South African companies could be inadvertently sharing their servers with cyber-criminals. Local organisations are among the top victims of a global forum where cyber-criminals buy and sell access to compromised servers for as little as $6 each.

Kaspersky Lab researchers have investigated the xDedic marketplace, which appears to be run by a Russian-speaking group, currently lists 70 624 hacked Remote Desktop Protocol (RDP) servers for sale. Many of the servers host or provide access to popular consumer web sites and services and some have software installed for direct mail, financial accounting and point-of-sale (PoS) processing.

The cyber-criminals buying access to them could be using them to target the owners’ infrastructures or as a launch-pad for wider attacks. Meanwhile the owners, including government entities, corporations and universities, have little or no idea of what’s happening.

Kaspersky Lab warns that xDedic is a powerful example of a new kind of cybercriminal marketplace: well-organised and supported, and offering everyone from entry-level cybercriminals to APT groups fast, cheap and easy access to legitimate organisational infrastructure that keeps their crimes below the radar for as long as possible.

A European Internet service provider (ISP) alerted Kaspersky Lab to the existence of xDedic and the companies worked together to investigate how the forum operates.

The process is simple and thorough: hackers break into servers, often through brute-force attacks, and bring the credentials to xDedic.

The hacked servers are then checked for their RDP configuration, memory, software, browsing history and more – all features that customers can search through before buying.

After that, they are added to a growing online inventory that includes access to:

* Servers belonging to government networks, corporations and universities;

* Servers tagged for having access to or hosting certain websites and services, including gaming, betting, dating, online shopping, online banking and payment, cell phone networks, ISPs and browsers;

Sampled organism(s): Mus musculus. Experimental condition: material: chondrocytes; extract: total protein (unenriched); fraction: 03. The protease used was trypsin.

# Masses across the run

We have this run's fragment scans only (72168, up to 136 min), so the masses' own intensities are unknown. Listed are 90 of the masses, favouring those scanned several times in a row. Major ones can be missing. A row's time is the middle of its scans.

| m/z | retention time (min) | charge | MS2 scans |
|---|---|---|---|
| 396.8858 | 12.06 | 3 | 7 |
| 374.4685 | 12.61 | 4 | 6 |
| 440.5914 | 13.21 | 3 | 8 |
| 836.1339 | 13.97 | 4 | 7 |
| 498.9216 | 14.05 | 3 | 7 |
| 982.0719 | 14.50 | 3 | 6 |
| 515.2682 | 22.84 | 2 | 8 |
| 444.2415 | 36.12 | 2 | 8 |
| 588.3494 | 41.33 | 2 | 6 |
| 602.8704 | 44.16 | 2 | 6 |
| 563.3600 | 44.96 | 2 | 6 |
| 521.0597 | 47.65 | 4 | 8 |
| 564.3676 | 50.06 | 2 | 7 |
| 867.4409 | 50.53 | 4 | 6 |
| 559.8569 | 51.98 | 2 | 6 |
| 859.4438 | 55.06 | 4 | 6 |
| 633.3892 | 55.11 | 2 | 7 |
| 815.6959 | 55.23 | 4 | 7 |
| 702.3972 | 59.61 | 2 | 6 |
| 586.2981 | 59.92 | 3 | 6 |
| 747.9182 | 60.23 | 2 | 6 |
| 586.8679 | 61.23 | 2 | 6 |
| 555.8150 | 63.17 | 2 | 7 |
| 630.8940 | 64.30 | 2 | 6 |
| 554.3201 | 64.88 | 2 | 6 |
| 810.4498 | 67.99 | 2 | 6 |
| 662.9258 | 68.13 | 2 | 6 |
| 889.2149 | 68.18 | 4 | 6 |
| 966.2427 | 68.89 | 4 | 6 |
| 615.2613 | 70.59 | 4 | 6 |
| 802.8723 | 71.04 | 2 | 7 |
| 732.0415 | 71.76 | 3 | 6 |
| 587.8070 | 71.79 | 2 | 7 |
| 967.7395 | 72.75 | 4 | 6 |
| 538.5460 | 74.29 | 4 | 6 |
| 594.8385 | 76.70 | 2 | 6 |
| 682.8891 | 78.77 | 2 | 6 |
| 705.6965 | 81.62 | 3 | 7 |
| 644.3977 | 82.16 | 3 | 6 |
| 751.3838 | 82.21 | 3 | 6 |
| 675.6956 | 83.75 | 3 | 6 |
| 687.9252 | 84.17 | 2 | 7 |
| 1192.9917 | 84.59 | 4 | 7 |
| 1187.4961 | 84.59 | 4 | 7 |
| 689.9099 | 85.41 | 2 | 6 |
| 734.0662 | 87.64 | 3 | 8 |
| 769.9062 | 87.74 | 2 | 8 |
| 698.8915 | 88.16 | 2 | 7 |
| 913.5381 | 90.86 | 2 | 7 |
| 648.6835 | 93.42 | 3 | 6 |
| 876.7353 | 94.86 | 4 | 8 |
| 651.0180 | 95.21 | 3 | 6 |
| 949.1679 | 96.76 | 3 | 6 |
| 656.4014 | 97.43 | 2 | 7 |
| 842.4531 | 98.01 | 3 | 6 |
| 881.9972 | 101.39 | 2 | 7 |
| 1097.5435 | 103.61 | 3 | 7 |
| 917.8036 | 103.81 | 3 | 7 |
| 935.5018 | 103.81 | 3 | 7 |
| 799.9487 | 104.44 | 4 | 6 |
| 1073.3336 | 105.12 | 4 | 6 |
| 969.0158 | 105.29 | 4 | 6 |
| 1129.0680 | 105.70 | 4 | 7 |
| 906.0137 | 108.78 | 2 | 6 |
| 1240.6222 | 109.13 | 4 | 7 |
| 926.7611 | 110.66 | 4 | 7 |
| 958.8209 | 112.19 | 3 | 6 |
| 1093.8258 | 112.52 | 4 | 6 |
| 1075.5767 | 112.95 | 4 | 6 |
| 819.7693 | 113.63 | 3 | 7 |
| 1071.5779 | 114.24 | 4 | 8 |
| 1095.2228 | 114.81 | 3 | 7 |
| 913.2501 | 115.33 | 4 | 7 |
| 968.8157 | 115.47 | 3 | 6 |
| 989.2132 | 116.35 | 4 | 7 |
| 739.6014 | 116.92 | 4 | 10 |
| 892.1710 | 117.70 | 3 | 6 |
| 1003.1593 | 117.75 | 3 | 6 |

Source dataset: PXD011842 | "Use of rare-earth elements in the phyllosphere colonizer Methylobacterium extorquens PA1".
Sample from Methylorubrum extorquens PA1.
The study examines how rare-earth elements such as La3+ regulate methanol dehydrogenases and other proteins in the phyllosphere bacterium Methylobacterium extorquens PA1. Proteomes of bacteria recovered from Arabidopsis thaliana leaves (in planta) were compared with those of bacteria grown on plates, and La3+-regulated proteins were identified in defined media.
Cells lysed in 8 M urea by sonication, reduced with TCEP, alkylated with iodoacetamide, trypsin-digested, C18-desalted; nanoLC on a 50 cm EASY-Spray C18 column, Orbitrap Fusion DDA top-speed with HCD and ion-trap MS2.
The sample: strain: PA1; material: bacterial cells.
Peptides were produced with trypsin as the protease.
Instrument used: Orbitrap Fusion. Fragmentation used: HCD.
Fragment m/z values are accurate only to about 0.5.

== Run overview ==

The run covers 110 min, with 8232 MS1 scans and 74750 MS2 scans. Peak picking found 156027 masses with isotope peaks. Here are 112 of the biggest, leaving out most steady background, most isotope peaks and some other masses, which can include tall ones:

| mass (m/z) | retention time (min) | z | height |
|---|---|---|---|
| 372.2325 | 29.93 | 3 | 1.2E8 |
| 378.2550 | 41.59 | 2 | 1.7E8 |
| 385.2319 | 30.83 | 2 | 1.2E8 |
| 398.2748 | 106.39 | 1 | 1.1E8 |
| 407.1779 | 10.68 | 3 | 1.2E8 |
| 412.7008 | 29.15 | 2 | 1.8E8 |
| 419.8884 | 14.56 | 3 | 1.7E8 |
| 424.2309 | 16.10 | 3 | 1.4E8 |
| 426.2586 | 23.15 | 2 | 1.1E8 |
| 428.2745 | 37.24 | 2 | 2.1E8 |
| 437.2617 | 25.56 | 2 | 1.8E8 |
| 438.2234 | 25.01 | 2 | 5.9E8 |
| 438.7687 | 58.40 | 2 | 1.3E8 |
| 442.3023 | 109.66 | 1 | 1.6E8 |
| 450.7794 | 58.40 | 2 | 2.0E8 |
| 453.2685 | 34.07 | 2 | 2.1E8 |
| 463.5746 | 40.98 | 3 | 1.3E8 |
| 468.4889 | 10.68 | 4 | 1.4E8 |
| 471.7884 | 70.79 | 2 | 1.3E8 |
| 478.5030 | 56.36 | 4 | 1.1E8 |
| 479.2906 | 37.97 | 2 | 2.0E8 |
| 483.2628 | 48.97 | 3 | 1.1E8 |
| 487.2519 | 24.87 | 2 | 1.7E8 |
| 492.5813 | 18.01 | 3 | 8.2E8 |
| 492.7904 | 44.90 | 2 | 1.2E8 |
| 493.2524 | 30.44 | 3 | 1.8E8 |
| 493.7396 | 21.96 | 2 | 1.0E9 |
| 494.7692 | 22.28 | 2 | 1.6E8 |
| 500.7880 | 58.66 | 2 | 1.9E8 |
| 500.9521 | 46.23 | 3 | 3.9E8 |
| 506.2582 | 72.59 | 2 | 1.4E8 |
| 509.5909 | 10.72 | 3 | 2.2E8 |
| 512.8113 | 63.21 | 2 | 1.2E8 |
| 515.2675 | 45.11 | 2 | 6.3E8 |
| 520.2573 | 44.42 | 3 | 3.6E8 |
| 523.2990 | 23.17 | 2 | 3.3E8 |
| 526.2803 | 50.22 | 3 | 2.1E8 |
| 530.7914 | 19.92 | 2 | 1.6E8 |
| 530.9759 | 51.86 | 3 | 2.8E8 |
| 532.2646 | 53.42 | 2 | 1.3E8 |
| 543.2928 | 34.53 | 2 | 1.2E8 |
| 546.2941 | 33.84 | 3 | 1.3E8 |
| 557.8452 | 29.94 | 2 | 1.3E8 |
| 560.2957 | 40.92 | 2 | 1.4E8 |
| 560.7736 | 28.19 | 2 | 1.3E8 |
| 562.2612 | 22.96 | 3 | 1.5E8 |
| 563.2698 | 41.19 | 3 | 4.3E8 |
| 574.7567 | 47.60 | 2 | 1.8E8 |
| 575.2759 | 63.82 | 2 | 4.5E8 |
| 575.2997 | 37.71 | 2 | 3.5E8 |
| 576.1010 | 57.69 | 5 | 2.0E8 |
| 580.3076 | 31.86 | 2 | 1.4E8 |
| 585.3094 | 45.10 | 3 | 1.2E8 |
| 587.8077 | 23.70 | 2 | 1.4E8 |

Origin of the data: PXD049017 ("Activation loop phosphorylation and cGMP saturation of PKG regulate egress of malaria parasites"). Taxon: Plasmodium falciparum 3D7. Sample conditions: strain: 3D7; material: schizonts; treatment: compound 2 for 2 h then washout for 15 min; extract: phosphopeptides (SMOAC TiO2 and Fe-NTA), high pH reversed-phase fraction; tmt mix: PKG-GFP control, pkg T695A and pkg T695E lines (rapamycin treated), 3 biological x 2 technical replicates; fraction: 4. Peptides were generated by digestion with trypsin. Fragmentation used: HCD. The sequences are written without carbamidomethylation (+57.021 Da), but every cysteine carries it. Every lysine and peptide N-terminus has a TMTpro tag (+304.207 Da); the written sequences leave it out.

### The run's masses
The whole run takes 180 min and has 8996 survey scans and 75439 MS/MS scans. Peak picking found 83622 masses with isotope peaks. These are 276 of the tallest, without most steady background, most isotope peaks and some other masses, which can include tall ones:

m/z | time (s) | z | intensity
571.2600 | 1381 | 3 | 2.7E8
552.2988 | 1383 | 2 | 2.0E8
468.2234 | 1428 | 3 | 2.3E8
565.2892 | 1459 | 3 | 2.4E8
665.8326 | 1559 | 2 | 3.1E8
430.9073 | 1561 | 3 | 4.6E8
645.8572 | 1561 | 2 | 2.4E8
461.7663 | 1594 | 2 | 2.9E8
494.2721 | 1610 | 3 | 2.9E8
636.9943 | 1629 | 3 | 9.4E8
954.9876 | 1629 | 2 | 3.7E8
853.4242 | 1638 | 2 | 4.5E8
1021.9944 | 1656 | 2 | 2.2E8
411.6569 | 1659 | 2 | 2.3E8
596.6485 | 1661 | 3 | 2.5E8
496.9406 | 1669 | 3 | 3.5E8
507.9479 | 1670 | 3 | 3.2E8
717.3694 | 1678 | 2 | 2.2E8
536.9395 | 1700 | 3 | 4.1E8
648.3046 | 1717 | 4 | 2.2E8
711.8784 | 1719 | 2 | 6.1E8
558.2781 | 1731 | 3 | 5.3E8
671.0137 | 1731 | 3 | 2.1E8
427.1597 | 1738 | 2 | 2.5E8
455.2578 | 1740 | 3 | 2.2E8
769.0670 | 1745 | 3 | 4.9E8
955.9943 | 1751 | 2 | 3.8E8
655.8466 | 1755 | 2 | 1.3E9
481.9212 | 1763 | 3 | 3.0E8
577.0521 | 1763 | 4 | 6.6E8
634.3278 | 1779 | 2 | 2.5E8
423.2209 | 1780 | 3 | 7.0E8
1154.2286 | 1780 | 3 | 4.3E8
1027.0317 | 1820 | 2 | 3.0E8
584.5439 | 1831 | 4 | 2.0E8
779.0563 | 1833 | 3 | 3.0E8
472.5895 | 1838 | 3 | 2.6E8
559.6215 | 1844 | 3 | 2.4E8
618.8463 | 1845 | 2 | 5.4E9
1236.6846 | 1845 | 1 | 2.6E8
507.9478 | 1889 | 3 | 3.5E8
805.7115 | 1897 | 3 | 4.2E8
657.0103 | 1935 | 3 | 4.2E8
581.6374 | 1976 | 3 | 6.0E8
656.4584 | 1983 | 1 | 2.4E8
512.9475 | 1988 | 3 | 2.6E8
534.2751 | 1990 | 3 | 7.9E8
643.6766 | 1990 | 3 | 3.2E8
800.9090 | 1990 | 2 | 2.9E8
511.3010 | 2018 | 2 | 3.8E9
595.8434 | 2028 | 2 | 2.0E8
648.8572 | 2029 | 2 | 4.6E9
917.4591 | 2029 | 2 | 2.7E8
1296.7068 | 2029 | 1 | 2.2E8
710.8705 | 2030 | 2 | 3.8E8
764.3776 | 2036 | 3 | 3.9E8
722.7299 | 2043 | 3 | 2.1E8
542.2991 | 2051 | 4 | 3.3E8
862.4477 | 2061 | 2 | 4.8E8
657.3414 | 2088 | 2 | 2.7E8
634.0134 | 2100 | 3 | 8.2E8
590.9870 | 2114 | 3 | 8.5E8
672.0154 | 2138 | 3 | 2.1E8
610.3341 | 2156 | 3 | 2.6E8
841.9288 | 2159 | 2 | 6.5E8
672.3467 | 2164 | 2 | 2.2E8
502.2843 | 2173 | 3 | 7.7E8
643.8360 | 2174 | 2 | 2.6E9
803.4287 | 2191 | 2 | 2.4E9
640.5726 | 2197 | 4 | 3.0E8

* Servers with pre-installed software that could facilitate an attack, including direct mail, financial and PoS software; and

They are all supported by a range of hacking and system information tools.

From as little as $6 per server, members of the xDedic forum can access all of a server’s data and also use it as a platform for further malicious attacks. This could potentially include targeted attacks, malware, DDoS, phishing, social-engineering and adware attacks, among others.

The servers’ legitimate owners, reputable organisations including government networks, corporates and universities, are often unaware that their IT infrastructure has been compromised.

In addition, once a campaign has been completed, the attackers can put access to the server back up for sale and the whole process can begin again.

The xDedic marketplace seems to have opened for business some time in 2014, and has grown significantly in popularity since the middle of 2015. In May 2016, it listed 70 624 servers from 173 countries for sale, posted in the names of 416 different sellers.

The top 10 countries affected are: South Africa, Brazil, China, Russia, India, Spain, Italy, France, Australia and Malaysia.

The group behind xDedic claims that it merely provides a trading platform and has no links or affiliations to the sellers.

“xDedic is further confirmation that cybercrime-as-a-service is expanding through the addition of commercial ecosystems and trading platforms,” comments Costin Raiu, Director, Global Research and Analysis Team, Kaspersky Lab. “Its existence makes it easier than ever for everyone, from low-skilled malicious attackers to nation-state backed APTs, to engage in potentially devastating attacks in a way that is cheap, fast and effective.

“The ultimate victims are not just the consumers or organisations targeted in an attack, but also the unsuspecting owners of the servers: they are likely to be completely unaware that their servers are being hijacked again and again for different attacks, all conducted right under their nose.”

Kaspersky Lab advises organisations to:

* Install a robust security solution as part of a comprehensive, multi-layered approach to IT infrastructure security;

* Enforce the use of strong passwords as part of the server authentication process;

* Implement a continuous process of patch management;

* Undertake a regular security audit of the IT infrastructure; and

* Consider investing in threat intelligence services which will keep the organisation informed of emerging threats and offer an insight into the criminal perspective to help them assess their level of risk.